The port of Caen
During the middle ages, the Port of Caen was located at the foot of the walls of the Bourg Leroy, just before the Saint-Pierre Bridge. It is mentioned in documents dating back to the early 11th century.
River traffic played an important role in the economic development of the town. The bends in the river were straightened and canals were dug to favour communication by water. Landing stages were built downstream from the Saint-Pierre Bridge, between the parish church and the Tour Leroy. There was also a fishery on the Petite Orne. Gradually, down the centuries, with the expansion of the town, the port has moved further towards the sea –from the Saint Pierre Bridge to the Tour Leroy, to the Saint-Pierre dock, then to the Calix dock.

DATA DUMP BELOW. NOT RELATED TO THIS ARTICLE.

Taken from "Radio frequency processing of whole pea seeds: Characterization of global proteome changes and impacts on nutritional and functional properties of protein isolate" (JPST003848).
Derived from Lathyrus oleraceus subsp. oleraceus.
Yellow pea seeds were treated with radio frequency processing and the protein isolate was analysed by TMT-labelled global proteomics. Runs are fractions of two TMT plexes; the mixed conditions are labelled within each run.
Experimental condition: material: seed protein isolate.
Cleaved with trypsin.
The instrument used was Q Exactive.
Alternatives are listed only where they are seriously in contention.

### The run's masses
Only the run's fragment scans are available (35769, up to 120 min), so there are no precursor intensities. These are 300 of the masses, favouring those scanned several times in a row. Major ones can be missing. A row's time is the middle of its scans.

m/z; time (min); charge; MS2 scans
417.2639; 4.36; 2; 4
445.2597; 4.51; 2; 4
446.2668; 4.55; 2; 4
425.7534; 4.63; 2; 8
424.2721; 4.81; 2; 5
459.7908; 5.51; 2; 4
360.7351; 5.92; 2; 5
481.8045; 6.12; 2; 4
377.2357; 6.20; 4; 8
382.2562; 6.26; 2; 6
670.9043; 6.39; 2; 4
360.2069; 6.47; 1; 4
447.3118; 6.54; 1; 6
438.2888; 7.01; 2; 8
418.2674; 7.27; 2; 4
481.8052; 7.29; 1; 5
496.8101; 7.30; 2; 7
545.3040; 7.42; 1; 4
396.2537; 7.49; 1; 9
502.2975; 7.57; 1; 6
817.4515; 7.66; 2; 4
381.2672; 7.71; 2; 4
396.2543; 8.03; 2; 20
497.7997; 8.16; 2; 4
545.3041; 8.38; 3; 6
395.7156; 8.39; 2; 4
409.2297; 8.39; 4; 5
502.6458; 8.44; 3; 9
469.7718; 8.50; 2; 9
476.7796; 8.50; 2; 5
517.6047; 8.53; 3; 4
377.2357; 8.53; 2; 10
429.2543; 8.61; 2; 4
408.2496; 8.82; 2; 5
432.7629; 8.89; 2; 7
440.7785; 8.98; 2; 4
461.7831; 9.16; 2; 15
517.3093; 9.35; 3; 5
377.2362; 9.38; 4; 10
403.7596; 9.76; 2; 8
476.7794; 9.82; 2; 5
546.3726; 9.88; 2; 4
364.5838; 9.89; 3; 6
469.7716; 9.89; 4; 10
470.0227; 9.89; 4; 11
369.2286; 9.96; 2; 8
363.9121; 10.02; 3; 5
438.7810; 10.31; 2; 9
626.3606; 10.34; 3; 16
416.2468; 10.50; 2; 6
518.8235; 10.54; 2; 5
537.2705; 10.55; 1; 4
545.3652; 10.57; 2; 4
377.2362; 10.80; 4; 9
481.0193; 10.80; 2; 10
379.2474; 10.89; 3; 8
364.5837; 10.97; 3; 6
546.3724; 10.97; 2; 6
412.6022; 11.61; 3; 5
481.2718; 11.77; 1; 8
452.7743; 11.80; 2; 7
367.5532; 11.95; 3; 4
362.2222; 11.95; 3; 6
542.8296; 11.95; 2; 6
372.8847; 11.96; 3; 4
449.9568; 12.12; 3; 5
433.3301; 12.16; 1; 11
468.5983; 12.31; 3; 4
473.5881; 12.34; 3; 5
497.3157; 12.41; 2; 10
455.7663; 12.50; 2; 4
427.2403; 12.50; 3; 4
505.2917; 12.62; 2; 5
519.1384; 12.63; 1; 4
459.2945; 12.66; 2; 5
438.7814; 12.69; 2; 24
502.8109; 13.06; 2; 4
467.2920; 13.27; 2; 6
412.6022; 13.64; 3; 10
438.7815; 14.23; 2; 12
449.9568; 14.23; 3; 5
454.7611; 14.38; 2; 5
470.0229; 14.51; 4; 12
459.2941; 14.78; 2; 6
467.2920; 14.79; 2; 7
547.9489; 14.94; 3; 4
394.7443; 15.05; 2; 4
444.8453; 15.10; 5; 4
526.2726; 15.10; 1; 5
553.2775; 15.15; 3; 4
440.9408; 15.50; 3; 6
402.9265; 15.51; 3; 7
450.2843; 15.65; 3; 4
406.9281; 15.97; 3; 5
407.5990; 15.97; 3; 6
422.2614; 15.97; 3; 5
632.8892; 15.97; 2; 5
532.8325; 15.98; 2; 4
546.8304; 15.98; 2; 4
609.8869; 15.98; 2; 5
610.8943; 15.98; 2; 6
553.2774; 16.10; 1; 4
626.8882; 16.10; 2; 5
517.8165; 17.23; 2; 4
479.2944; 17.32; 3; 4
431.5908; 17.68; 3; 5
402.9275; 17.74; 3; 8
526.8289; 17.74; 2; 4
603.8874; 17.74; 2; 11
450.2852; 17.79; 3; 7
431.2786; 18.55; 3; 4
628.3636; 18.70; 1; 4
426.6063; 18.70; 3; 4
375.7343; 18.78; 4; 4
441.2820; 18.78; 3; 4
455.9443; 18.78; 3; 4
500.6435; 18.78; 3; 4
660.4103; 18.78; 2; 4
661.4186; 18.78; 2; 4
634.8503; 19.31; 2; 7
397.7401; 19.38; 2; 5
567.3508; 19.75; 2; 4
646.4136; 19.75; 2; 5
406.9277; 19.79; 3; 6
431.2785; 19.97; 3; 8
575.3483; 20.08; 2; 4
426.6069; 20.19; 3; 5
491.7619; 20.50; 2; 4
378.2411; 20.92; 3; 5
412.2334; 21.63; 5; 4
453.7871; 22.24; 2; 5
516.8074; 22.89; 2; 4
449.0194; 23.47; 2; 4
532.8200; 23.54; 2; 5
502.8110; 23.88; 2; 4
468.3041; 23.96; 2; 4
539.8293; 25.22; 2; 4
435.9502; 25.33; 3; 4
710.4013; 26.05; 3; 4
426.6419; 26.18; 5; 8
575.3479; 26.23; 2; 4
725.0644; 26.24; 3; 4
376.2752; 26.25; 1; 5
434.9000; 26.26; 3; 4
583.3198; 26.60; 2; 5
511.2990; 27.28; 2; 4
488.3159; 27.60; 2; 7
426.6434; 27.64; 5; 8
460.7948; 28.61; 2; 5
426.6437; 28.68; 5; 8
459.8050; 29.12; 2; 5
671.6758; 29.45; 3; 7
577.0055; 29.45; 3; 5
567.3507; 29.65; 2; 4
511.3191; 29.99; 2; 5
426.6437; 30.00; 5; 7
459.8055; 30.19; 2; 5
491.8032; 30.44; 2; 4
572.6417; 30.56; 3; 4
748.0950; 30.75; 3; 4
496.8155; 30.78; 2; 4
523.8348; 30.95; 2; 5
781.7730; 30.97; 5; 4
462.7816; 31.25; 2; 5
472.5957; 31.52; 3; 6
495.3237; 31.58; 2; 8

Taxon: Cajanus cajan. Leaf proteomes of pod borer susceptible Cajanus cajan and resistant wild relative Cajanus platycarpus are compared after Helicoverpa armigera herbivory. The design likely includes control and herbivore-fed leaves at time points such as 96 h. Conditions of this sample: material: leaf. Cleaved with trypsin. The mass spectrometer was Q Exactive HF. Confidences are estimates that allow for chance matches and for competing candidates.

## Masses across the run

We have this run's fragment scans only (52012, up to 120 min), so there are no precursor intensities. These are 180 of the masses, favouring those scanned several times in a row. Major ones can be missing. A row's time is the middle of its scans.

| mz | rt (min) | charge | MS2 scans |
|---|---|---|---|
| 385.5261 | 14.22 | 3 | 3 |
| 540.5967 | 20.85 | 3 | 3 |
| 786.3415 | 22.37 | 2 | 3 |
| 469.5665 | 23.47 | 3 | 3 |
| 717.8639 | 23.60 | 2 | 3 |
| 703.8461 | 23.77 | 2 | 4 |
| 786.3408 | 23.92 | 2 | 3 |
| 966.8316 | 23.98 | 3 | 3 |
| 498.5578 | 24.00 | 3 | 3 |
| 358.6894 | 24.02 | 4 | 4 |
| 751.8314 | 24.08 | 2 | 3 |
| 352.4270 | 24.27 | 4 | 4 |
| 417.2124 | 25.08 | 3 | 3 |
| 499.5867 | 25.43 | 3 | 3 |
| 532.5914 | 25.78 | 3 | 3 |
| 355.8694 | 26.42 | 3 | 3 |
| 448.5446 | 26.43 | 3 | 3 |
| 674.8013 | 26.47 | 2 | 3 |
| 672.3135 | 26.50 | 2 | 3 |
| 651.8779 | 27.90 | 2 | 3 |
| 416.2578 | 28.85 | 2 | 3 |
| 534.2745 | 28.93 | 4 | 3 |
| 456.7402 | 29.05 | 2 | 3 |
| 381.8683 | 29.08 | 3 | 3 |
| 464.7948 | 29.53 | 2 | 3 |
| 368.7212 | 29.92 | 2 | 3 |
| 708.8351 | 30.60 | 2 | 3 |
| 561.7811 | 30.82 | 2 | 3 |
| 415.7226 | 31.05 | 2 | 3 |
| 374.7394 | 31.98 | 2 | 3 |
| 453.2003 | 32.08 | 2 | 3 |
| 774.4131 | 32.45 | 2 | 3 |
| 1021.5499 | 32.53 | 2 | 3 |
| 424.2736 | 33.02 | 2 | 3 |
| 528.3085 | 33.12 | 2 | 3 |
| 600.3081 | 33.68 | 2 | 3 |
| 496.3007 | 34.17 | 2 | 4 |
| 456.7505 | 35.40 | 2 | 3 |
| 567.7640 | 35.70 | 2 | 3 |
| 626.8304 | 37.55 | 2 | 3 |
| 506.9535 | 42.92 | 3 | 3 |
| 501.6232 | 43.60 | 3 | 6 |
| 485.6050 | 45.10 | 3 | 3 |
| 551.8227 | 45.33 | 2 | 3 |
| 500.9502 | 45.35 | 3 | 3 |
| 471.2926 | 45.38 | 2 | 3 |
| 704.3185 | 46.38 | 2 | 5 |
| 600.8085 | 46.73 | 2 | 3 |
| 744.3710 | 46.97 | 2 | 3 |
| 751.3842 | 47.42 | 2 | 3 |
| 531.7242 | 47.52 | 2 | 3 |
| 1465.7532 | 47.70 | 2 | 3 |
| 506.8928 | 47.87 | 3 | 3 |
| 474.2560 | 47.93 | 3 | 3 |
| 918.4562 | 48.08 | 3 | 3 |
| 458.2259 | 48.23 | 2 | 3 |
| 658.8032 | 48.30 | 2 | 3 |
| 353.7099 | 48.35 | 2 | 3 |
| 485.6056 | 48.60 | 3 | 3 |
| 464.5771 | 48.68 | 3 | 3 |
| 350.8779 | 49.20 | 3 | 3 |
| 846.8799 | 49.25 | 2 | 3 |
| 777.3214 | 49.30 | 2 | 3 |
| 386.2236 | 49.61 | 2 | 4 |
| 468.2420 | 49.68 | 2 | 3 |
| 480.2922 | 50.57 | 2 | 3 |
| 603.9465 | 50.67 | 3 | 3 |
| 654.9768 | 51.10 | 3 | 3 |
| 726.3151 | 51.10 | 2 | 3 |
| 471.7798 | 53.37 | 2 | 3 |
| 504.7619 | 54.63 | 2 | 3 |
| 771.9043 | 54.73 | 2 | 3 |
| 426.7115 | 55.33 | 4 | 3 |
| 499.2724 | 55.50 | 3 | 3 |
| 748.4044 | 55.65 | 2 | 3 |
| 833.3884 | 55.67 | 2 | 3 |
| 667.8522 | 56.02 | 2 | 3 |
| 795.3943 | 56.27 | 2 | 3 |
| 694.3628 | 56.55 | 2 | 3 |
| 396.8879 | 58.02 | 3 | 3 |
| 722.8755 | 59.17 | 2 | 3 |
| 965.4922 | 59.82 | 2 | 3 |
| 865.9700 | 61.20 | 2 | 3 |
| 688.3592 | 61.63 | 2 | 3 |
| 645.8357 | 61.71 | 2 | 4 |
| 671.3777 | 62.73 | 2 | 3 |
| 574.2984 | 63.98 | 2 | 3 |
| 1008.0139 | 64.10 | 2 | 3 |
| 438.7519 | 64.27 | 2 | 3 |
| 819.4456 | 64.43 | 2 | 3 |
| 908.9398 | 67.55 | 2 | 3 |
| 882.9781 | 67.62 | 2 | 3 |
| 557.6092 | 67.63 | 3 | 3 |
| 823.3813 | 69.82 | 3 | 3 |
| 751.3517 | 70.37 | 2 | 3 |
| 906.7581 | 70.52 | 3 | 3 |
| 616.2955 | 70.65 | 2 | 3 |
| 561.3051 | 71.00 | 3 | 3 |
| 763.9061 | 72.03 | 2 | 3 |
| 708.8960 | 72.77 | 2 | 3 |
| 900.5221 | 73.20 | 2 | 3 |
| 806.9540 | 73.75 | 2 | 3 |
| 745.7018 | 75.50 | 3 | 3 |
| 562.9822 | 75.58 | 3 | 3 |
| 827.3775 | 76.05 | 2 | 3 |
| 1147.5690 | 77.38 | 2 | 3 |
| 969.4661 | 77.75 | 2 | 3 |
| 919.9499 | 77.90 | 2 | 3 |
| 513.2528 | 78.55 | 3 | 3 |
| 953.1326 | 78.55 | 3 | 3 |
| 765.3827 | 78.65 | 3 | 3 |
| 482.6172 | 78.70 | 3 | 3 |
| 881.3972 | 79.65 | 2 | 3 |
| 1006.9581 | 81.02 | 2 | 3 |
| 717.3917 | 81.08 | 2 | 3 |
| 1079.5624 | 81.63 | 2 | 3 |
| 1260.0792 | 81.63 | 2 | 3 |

The port of Caen-Ouistreham is the 10th biggest port in France due to an annual traffic of about 4 millions tonnes and one million passengers.
The Saint-Pierre dock has downtown berths for 160 pleasure boats.
Bien qu’éloignée de la mer d’une quinzaine de kilomètres environ, la capitale bas-normande n’en reste pas moins une agglomération maritime. Dès le Moyen Âge, Caen est un port d’estuaire. À l’époque, l’Orne était navigable depuis les côtes de la Manche jusqu’à son confluent avec l’Odon. L’envasement du fleuve, mais surtout les contraintes du trafic fluvial contemporain, ont conduit au creusement d’un canal entre Caen et Ouistreham et à son inauguration en 1857.